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Technical or not — guests couldn’t resist the sweet ‘n salty combination of caramel popcorn and pig ears tossed with peanuts, green coriander and maple habanero sauce.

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And just in case you missed us, try making your own at home — just follow our recipe below for the caramel corn, and then add some salted peanuts and crispy bacon for the full effect :)

Caramel Corn Recipe – Yields ~8 servings

:: INGREDIENTS ::

  • 1 c. butter
  • 2 c. brown sugar; packed
  • 1 tsp. salt
  • 1/2 c. light corn syrup
  • 1 tsp. baking soda
  • 8 cups popcorn; popped

:: METHOD ::

First, preheat oven to 200 degrees F. Then, combine butter, brown sugar, salt and corn syrup in a saucepan over medium heat. Boil for about 5 minutes. Remove from the heat and stir in the baking soda. Then, pour this mixture over the popcorn and stir until evenly coated. Bake on a large pan for about 1 hour, stirring every 15 minutes. When finished, spread popcorn on waxed paper to dry. Be sure to store in an airtight container to retain its freshness!

See you at next year’s BBQ!


Wintertime Cooking

I was hanging around the restaurant last week and decided to take a walk downstairs to peek inside the walk-in cooler. Unlike the spring and summer months — when every nook and cranny is packed full with fresh produce — I came across lots of potatoes, salted meats, pickled vegetables, compound butters, Brussels sprouts, radishes and cabbage (just to name a few). Translation: it’s wintertime in the Midwest.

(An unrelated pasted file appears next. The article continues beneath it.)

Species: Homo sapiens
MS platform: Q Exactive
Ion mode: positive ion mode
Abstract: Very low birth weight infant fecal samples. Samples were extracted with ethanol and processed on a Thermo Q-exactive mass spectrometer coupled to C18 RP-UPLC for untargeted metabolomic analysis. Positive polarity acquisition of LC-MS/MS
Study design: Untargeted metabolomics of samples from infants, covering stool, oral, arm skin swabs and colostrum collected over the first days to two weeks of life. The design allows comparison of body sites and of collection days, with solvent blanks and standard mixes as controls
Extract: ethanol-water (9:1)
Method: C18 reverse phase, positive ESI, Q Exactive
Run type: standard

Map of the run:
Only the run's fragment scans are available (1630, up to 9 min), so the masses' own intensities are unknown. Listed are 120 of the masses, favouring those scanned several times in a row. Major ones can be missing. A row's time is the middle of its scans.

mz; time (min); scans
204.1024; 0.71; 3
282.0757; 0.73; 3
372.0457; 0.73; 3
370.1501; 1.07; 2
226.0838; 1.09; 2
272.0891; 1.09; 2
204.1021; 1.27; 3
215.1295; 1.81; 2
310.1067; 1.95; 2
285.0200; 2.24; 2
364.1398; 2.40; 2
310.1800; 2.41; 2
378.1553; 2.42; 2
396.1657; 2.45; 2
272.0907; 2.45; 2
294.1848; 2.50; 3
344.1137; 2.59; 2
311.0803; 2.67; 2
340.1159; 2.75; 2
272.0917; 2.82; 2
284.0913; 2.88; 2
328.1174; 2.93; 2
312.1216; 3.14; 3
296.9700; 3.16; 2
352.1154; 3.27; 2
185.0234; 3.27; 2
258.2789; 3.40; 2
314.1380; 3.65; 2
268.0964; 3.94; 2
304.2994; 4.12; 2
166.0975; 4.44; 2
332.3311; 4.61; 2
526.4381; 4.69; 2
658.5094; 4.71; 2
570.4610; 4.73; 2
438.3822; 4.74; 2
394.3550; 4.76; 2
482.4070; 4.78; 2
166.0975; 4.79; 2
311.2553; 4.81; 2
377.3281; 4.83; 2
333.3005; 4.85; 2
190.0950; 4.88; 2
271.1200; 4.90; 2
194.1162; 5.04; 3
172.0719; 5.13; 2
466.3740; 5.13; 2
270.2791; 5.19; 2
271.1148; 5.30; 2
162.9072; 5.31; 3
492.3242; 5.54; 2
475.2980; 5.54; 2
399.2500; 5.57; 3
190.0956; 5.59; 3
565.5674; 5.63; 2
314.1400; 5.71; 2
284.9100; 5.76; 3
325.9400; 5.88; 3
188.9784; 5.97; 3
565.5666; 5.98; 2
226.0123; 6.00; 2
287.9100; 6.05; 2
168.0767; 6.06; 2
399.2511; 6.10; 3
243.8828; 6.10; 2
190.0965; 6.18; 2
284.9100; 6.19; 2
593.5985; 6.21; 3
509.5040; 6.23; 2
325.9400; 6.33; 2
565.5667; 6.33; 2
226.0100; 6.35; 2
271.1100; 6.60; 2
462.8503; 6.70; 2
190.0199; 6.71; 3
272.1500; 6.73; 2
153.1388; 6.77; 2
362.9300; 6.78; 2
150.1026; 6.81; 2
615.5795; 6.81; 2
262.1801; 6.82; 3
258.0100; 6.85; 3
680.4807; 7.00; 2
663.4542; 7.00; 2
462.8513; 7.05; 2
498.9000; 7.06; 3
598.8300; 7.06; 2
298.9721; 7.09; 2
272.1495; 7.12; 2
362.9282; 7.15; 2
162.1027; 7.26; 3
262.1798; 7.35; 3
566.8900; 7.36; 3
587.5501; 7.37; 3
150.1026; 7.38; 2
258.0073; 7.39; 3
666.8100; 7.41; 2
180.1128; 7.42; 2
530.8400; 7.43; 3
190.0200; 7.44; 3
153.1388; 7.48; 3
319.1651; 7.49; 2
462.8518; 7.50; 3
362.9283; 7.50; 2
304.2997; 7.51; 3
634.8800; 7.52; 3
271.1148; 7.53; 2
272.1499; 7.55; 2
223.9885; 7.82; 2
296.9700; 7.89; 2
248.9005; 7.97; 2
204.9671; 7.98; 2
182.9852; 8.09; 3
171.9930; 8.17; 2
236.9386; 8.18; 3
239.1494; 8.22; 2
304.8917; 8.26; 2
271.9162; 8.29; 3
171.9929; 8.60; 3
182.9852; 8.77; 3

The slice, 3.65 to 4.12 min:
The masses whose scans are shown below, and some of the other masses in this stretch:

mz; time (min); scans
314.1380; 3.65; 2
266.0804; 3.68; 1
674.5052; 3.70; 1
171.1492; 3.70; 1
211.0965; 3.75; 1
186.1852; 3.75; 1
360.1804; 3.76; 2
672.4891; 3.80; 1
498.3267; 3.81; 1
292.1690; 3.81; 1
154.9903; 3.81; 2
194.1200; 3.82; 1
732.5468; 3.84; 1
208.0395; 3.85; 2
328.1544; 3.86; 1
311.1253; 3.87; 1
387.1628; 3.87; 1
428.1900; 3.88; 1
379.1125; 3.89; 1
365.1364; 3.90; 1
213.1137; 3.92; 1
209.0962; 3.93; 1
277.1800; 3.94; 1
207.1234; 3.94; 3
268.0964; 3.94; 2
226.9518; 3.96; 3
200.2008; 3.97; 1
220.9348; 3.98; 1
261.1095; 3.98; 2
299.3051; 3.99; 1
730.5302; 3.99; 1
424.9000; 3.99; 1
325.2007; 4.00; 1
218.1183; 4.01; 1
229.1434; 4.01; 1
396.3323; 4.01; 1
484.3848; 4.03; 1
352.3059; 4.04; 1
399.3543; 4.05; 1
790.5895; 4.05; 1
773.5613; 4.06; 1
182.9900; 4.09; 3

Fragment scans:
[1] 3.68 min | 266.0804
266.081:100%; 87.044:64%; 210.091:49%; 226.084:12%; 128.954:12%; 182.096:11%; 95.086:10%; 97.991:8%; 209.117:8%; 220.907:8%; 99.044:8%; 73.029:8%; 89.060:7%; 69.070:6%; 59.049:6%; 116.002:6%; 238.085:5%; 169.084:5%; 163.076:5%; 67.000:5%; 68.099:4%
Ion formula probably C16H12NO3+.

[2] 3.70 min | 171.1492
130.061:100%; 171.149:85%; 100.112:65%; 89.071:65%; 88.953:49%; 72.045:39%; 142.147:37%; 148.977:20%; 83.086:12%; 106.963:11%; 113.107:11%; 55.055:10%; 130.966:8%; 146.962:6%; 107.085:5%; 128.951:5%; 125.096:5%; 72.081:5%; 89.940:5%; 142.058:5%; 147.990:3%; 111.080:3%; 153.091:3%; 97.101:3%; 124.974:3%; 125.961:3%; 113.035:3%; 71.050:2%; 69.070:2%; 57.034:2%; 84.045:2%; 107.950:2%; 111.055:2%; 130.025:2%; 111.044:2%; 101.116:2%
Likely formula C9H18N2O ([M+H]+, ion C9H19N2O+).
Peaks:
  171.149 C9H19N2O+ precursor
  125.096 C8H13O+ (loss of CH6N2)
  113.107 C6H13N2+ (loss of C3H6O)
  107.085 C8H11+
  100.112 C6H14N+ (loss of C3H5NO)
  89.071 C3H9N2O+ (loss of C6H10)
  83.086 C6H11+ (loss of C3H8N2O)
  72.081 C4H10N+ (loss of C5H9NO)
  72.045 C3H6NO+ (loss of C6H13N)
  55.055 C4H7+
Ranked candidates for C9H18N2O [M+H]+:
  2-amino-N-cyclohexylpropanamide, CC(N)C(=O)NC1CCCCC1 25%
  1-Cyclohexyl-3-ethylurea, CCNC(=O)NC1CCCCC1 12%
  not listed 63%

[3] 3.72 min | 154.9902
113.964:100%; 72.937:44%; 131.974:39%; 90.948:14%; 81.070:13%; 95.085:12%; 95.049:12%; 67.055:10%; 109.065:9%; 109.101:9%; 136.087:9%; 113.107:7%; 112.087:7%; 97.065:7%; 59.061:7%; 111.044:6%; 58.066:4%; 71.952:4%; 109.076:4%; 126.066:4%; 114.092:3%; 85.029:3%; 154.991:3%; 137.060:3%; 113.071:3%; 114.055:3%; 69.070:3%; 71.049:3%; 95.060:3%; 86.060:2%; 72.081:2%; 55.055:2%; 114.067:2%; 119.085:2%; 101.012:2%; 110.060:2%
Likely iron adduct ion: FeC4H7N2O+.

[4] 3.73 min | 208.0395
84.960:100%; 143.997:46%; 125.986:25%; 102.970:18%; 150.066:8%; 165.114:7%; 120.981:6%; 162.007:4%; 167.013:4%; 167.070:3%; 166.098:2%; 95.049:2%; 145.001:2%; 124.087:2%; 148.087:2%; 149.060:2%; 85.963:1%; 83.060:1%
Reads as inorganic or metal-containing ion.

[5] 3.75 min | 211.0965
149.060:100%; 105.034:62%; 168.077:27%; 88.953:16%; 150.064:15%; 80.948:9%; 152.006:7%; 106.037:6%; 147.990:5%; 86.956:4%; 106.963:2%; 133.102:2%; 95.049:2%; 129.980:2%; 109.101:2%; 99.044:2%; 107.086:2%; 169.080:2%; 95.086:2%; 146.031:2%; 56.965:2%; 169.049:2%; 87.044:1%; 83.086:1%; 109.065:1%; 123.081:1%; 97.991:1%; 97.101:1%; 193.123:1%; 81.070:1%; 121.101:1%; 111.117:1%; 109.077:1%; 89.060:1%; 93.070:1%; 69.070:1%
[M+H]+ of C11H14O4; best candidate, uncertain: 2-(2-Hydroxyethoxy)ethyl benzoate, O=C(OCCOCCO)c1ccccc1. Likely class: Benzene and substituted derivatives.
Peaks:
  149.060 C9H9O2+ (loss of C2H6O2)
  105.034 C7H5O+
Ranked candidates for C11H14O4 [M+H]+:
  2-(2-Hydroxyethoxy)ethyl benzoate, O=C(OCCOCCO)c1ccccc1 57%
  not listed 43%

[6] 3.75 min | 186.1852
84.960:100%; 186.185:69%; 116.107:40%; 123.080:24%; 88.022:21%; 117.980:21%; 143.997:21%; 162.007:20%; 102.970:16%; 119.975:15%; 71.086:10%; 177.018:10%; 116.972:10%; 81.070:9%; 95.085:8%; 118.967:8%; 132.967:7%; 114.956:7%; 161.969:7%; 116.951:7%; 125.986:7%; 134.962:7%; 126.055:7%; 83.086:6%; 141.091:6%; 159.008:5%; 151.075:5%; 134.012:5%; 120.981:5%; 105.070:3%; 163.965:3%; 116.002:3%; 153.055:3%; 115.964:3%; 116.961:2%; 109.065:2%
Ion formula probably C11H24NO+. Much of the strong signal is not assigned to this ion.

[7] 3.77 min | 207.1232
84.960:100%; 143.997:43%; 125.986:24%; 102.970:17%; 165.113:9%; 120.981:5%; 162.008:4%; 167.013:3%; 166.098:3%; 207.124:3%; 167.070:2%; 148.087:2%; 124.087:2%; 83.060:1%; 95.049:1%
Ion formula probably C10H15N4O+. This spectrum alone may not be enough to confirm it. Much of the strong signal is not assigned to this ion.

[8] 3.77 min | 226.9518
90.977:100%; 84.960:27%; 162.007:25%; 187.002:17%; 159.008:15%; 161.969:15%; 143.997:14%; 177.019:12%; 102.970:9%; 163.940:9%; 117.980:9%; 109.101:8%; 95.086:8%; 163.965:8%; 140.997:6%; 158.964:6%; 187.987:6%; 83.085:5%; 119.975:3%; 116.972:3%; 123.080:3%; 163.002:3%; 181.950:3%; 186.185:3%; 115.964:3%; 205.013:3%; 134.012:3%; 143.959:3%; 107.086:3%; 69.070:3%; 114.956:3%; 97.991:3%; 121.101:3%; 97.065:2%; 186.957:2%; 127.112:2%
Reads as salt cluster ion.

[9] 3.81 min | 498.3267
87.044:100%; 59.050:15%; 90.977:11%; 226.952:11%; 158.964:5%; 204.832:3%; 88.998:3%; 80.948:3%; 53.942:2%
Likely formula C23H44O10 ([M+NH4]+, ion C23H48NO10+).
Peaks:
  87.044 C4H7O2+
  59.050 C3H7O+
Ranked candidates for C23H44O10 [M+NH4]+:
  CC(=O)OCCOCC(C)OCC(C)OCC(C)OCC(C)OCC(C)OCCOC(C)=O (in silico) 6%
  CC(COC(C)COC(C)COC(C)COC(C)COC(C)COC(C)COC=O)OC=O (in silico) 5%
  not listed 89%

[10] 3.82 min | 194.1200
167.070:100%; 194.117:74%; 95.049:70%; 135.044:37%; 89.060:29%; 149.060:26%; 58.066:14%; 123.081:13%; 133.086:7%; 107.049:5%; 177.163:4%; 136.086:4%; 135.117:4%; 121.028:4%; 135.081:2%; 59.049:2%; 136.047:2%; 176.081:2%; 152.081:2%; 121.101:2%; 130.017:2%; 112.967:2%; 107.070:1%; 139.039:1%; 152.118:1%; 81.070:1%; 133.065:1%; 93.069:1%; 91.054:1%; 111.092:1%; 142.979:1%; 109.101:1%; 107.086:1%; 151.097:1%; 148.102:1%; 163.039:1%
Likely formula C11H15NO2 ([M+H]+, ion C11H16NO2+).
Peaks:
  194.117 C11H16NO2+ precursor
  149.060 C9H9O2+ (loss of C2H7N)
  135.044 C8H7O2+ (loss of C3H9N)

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Though our inaccessibility to certain types of produce year-round can make cooking for a genuine farm-to-table restaurant challenging at times, we accept it with open arms. Because we don’t have the luxury of living in an area where the climate is more temperate, it forces us to be creative, think outside the box and use the ingredients we do have in ways we haven’t before. Every day, the kitchen staff meets up to go over the menu, as it not only changes seasonally, but also daily. That’s what makes dining at Nightwood so unique.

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This time of year, we’re featuring heartier breads and biscuits, potato-based dishes, lots delicious fat (are you ordering the beef fat tacos for brunch today?), and comforting pastas, like our “one long noodle” that’s filled with carbonara and served with mussels, lemon and cured egg yolk. Here’s J.D., our pasta maker extraordinaire, rolling out the noodle: